Meet SAPOA’s President Elect, lpeleng Mkhari, founder and CEO of Motseng Investment Holdings.
Mkhari has been an entrepreneur for two decades and has been on the receiving end of many an accolade, including Cosmopolitan’s Mover of the Year Award in 2006, CEO Magazine’s Most Influential Women in Business in 2008, and Forbes Woman Africa’s Pioneer Woman of the Year Award in 2015.
“In business you lose, you win, but you lose more than you win, but you’re satisfied with that, because you’re learning,” Ipeleng says, as she reflects on her entrepreneurial journey. “It takes a special breed of human being to be an entrepreneur. I get people who say they want to be like me, but you weren’t there when I had no money, or when I couldn’t replace my car tyres because they were so smooth. You don’t know that story.”
Born in Umlazi, KwaZulu-Natal, along the east coast of South Africa, Ipeleng had a good start in life; her mother was a doctor, her father an attorney, and she was taught invaluable lessons in professionalism and entrepreneurship. Most importantly, she was taught to have confidence, and was unconditionally supported by her family. She says: “Affirmation and confidence are two peas in a pod. If you are an affirmed individual, by those who love you, it boosts your confidence and tells you that you are good at something. One of the most fundamental ingredients in life is confidence. When I started my business I was confident enough to walk into scary situations, but I would open my mouth, set about presenting the story of my life and why I needed their business. No schooling system can teach you that but you need that affirmation at home, from people who believe in you.”
Mkhari completed her studies in Industrial Psychology and Sociology at the University of KwaZulu-Natal in 1996. During university holidays, she worked for Eskom’s marketing department, which gave her a solid introduction to, and appetite for, the business world. Fresh out of university, she landed a job as marketing director at Phosa Iso CCTV – an electronic security systems company.
“When I met the owners of the company, the power question the gentlemen asked me was, ‘Do you want to be an employer or do you want to be an employee?’ I said I want to be an employer.” Her entrepreneurial skills served as a catalyst for her black economic empowerment partnership with the company, and less than a year later, she started her own CCTV business.
“I operated out of my father’s study in the beginning. I landed a CCTV contract with Kunene Brothers and with no credit and no money to buy equipment I had to get bridging finance. I approached one of the banks and said ‘Here I am, with a business plan and a contract.’ The contract was what secured the finance. The bank was also impressed that I had something other than a hair salon or a catering business in mind. I had to pay the money back within a month, so I made sure the installation was absolutely perfect.” The proceeds from this particular first deal served as the seed capital for Motseng. And the rest is history.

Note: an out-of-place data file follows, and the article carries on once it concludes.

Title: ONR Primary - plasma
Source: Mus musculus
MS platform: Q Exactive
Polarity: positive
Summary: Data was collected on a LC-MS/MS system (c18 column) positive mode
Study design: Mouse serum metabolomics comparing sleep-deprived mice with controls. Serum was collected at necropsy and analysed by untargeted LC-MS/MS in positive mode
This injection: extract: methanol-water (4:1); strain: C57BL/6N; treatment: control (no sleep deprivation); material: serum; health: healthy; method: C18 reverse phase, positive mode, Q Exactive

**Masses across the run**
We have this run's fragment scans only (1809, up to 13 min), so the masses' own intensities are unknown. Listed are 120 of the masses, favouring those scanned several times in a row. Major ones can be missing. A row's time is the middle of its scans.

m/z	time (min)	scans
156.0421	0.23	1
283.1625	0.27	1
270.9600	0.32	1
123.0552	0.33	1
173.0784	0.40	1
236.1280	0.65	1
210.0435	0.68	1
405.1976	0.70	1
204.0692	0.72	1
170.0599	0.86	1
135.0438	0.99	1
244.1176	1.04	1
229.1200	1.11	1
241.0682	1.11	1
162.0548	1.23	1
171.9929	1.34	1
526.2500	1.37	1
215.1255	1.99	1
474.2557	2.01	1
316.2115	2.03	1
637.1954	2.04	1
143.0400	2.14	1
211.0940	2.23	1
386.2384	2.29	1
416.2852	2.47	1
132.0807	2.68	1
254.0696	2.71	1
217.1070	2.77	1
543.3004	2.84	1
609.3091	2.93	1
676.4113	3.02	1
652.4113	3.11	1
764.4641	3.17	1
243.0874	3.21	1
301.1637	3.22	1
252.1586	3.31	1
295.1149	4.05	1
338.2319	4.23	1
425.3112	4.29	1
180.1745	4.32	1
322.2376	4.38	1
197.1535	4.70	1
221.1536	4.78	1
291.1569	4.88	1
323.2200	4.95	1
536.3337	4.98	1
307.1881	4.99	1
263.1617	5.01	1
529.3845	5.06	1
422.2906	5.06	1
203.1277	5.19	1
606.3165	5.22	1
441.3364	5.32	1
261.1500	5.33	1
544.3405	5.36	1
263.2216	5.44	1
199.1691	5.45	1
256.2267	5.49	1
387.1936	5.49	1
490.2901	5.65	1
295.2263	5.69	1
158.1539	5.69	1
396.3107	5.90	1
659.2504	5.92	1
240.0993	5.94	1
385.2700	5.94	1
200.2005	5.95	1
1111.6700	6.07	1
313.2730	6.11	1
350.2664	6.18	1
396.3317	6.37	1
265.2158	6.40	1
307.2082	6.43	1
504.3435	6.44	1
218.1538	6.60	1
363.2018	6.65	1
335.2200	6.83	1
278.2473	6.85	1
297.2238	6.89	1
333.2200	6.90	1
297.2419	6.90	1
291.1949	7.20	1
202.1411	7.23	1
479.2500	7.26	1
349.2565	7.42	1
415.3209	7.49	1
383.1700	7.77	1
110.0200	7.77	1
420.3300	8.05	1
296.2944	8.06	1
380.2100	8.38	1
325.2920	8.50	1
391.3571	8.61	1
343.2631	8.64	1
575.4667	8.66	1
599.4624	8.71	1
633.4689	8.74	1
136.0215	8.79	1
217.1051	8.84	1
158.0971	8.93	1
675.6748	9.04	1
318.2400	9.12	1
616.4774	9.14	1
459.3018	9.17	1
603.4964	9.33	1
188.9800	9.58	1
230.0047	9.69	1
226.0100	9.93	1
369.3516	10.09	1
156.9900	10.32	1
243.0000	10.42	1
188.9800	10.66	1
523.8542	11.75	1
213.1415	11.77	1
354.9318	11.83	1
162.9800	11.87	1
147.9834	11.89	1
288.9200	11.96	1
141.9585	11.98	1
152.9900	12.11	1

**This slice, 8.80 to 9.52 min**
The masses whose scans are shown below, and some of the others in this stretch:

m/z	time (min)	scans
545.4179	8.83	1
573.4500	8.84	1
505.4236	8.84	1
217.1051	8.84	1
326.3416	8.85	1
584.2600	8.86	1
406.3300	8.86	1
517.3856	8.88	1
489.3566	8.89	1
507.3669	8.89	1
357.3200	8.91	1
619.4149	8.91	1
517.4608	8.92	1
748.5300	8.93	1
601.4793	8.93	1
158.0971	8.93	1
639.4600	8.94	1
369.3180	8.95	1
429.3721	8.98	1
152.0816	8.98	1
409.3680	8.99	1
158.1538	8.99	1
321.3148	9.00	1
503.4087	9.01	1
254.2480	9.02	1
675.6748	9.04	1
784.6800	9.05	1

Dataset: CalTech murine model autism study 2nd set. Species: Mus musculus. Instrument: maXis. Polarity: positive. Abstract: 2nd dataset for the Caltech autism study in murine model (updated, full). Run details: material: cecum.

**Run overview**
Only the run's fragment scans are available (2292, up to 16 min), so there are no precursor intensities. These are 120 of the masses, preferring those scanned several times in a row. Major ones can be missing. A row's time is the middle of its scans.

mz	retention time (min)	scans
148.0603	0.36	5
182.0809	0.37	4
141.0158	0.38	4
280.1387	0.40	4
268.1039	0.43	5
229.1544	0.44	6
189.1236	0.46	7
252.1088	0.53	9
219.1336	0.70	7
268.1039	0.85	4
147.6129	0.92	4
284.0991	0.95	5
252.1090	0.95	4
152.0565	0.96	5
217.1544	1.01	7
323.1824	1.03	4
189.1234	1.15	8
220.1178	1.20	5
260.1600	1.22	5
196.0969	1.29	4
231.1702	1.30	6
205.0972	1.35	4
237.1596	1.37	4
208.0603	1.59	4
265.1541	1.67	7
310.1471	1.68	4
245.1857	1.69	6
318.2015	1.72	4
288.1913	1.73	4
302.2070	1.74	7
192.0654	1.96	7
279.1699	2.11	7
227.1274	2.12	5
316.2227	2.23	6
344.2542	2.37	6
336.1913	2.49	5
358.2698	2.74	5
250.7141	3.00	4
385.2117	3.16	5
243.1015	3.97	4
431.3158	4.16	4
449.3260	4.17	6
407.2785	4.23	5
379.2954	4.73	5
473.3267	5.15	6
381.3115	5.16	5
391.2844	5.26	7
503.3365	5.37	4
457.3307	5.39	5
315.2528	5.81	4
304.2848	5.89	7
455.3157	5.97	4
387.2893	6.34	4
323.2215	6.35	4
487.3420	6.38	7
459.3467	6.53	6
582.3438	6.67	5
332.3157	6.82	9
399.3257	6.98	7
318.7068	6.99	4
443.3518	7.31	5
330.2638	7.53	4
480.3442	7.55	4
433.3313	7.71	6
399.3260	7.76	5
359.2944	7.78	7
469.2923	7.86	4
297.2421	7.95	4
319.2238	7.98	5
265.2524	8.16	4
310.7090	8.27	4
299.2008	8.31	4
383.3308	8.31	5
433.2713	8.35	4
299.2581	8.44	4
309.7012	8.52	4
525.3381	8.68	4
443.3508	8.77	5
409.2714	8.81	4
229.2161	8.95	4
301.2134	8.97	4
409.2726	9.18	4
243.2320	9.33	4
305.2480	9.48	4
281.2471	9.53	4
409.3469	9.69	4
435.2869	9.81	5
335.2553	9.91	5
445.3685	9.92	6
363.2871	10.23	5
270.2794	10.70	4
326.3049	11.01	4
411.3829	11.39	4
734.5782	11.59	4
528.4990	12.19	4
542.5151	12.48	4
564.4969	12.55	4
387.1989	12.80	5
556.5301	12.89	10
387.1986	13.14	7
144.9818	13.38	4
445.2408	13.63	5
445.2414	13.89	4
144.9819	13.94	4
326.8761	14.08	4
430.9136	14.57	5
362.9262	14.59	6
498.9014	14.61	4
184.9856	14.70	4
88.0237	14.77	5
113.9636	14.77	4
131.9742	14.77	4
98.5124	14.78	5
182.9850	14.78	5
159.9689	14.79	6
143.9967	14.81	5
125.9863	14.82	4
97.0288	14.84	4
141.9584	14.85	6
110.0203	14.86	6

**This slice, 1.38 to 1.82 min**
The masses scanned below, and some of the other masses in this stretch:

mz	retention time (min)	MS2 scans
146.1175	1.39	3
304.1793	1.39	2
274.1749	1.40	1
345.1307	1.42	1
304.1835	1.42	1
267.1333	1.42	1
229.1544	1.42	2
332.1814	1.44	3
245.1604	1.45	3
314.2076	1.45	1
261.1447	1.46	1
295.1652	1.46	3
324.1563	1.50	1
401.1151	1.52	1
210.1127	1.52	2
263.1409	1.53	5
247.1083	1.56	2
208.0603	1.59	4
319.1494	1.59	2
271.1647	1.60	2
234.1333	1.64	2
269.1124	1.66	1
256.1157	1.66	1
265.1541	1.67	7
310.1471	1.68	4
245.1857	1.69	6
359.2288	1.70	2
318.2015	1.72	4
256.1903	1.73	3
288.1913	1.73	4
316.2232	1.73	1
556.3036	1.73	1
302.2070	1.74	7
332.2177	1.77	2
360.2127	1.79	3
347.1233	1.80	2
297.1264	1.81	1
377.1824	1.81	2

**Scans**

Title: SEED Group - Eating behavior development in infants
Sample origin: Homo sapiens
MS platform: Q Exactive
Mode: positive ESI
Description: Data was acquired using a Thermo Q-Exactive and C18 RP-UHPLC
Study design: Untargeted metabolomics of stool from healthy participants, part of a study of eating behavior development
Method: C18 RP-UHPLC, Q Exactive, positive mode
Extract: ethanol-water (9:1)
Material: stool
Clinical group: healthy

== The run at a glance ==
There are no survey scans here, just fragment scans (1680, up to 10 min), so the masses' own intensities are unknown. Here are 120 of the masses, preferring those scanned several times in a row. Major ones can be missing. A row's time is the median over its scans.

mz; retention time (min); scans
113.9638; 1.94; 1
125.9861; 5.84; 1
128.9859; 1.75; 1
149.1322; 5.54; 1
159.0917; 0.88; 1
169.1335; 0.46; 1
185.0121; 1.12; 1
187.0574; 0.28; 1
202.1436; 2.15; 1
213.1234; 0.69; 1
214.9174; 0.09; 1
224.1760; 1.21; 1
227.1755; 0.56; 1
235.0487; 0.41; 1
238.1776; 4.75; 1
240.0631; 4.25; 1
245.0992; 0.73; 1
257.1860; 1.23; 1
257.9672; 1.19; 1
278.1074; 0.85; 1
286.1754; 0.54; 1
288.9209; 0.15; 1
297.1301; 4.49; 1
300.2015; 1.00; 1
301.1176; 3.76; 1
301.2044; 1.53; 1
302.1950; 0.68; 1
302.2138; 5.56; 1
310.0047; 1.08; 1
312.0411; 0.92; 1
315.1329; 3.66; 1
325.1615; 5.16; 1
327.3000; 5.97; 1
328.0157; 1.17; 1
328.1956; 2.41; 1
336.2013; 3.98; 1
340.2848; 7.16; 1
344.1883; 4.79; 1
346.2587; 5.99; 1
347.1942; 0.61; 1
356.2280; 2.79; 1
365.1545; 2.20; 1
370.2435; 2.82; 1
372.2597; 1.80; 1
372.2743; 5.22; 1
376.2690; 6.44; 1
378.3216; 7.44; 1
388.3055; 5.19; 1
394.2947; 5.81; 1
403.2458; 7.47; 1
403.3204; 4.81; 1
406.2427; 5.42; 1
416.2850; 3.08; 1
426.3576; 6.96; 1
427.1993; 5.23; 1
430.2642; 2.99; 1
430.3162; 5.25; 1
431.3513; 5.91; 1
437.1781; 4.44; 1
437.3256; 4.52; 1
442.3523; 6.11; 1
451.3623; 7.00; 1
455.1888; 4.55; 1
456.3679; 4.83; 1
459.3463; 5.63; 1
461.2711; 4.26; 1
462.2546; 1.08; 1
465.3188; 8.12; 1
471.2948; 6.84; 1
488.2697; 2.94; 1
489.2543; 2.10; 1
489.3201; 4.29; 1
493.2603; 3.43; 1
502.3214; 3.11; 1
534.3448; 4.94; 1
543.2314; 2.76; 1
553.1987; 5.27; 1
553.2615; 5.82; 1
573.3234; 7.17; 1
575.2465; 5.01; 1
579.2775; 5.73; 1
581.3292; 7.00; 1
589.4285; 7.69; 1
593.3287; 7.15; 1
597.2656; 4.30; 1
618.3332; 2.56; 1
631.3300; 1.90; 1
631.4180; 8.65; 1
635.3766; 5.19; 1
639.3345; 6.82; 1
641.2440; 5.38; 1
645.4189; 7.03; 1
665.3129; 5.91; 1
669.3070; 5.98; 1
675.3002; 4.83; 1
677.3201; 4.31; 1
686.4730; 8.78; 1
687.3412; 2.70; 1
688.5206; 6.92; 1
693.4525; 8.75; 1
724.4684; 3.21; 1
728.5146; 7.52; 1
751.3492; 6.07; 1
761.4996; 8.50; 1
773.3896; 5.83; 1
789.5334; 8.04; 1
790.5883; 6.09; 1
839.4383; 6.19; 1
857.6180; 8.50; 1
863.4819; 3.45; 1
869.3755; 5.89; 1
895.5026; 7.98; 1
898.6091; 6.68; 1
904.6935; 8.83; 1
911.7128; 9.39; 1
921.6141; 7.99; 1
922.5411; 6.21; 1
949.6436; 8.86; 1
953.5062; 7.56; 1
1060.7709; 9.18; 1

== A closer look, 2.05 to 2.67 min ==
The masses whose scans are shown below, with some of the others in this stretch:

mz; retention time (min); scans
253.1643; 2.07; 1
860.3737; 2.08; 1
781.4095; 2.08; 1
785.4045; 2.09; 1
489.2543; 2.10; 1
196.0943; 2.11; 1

At 23, Mkhari attended meetings, often being the only young, black woman amongst groups of well-established, older business men with years of experience in their fields. Instead of being intimidated, she embraced the challenge head on. She says when speaking about this time in her journey, “When you are 23, you look and sound young and it takes a lot to convince people you are serious. It was hugely interesting to go to tender meetings where I was the only black woman present. But I had an idea and a car, and I was ready to take on the challenges. As an entrepreneur you have to remember that success requires sacrifice and hard work – don’t ever believe anyone who tells you different. There is no success without struggle.”
“Success is a terrible teacher,” she quotes self-made billionaire, Bill Gates.
In September 1998 she teamed up with former schoolmate and friend, Sandile Nomvete, to found Motseng Investment Holdings and currently owns 70% of the shares in this solely black-owned property management company. When asked what her biggest achievement is, she reminds that there is no single achievement, but that achievement lies in the journey as an entrepreneur.
“We are creating a legacy. I want to be able to influence the way South Africans do business, and inspire young people to crack it in the business world. We are a good example to others. We have created a business that will survive without us. Today we have the right synergies, the right people.”
Ipeleng Mkhari is not only a formidable business woman, a visionary entrepreneur and an inspirational leader, but also the wife of media mogul Gavin Mkhari, and the mother of four daughters. With a penchant for taking calculated risks and an insatiable appetite for the development of young, female entrepreneurs, it is not only apt, but serendipitous to have Ipeleng Mkhari as Master Investor in this Women’s Month issue.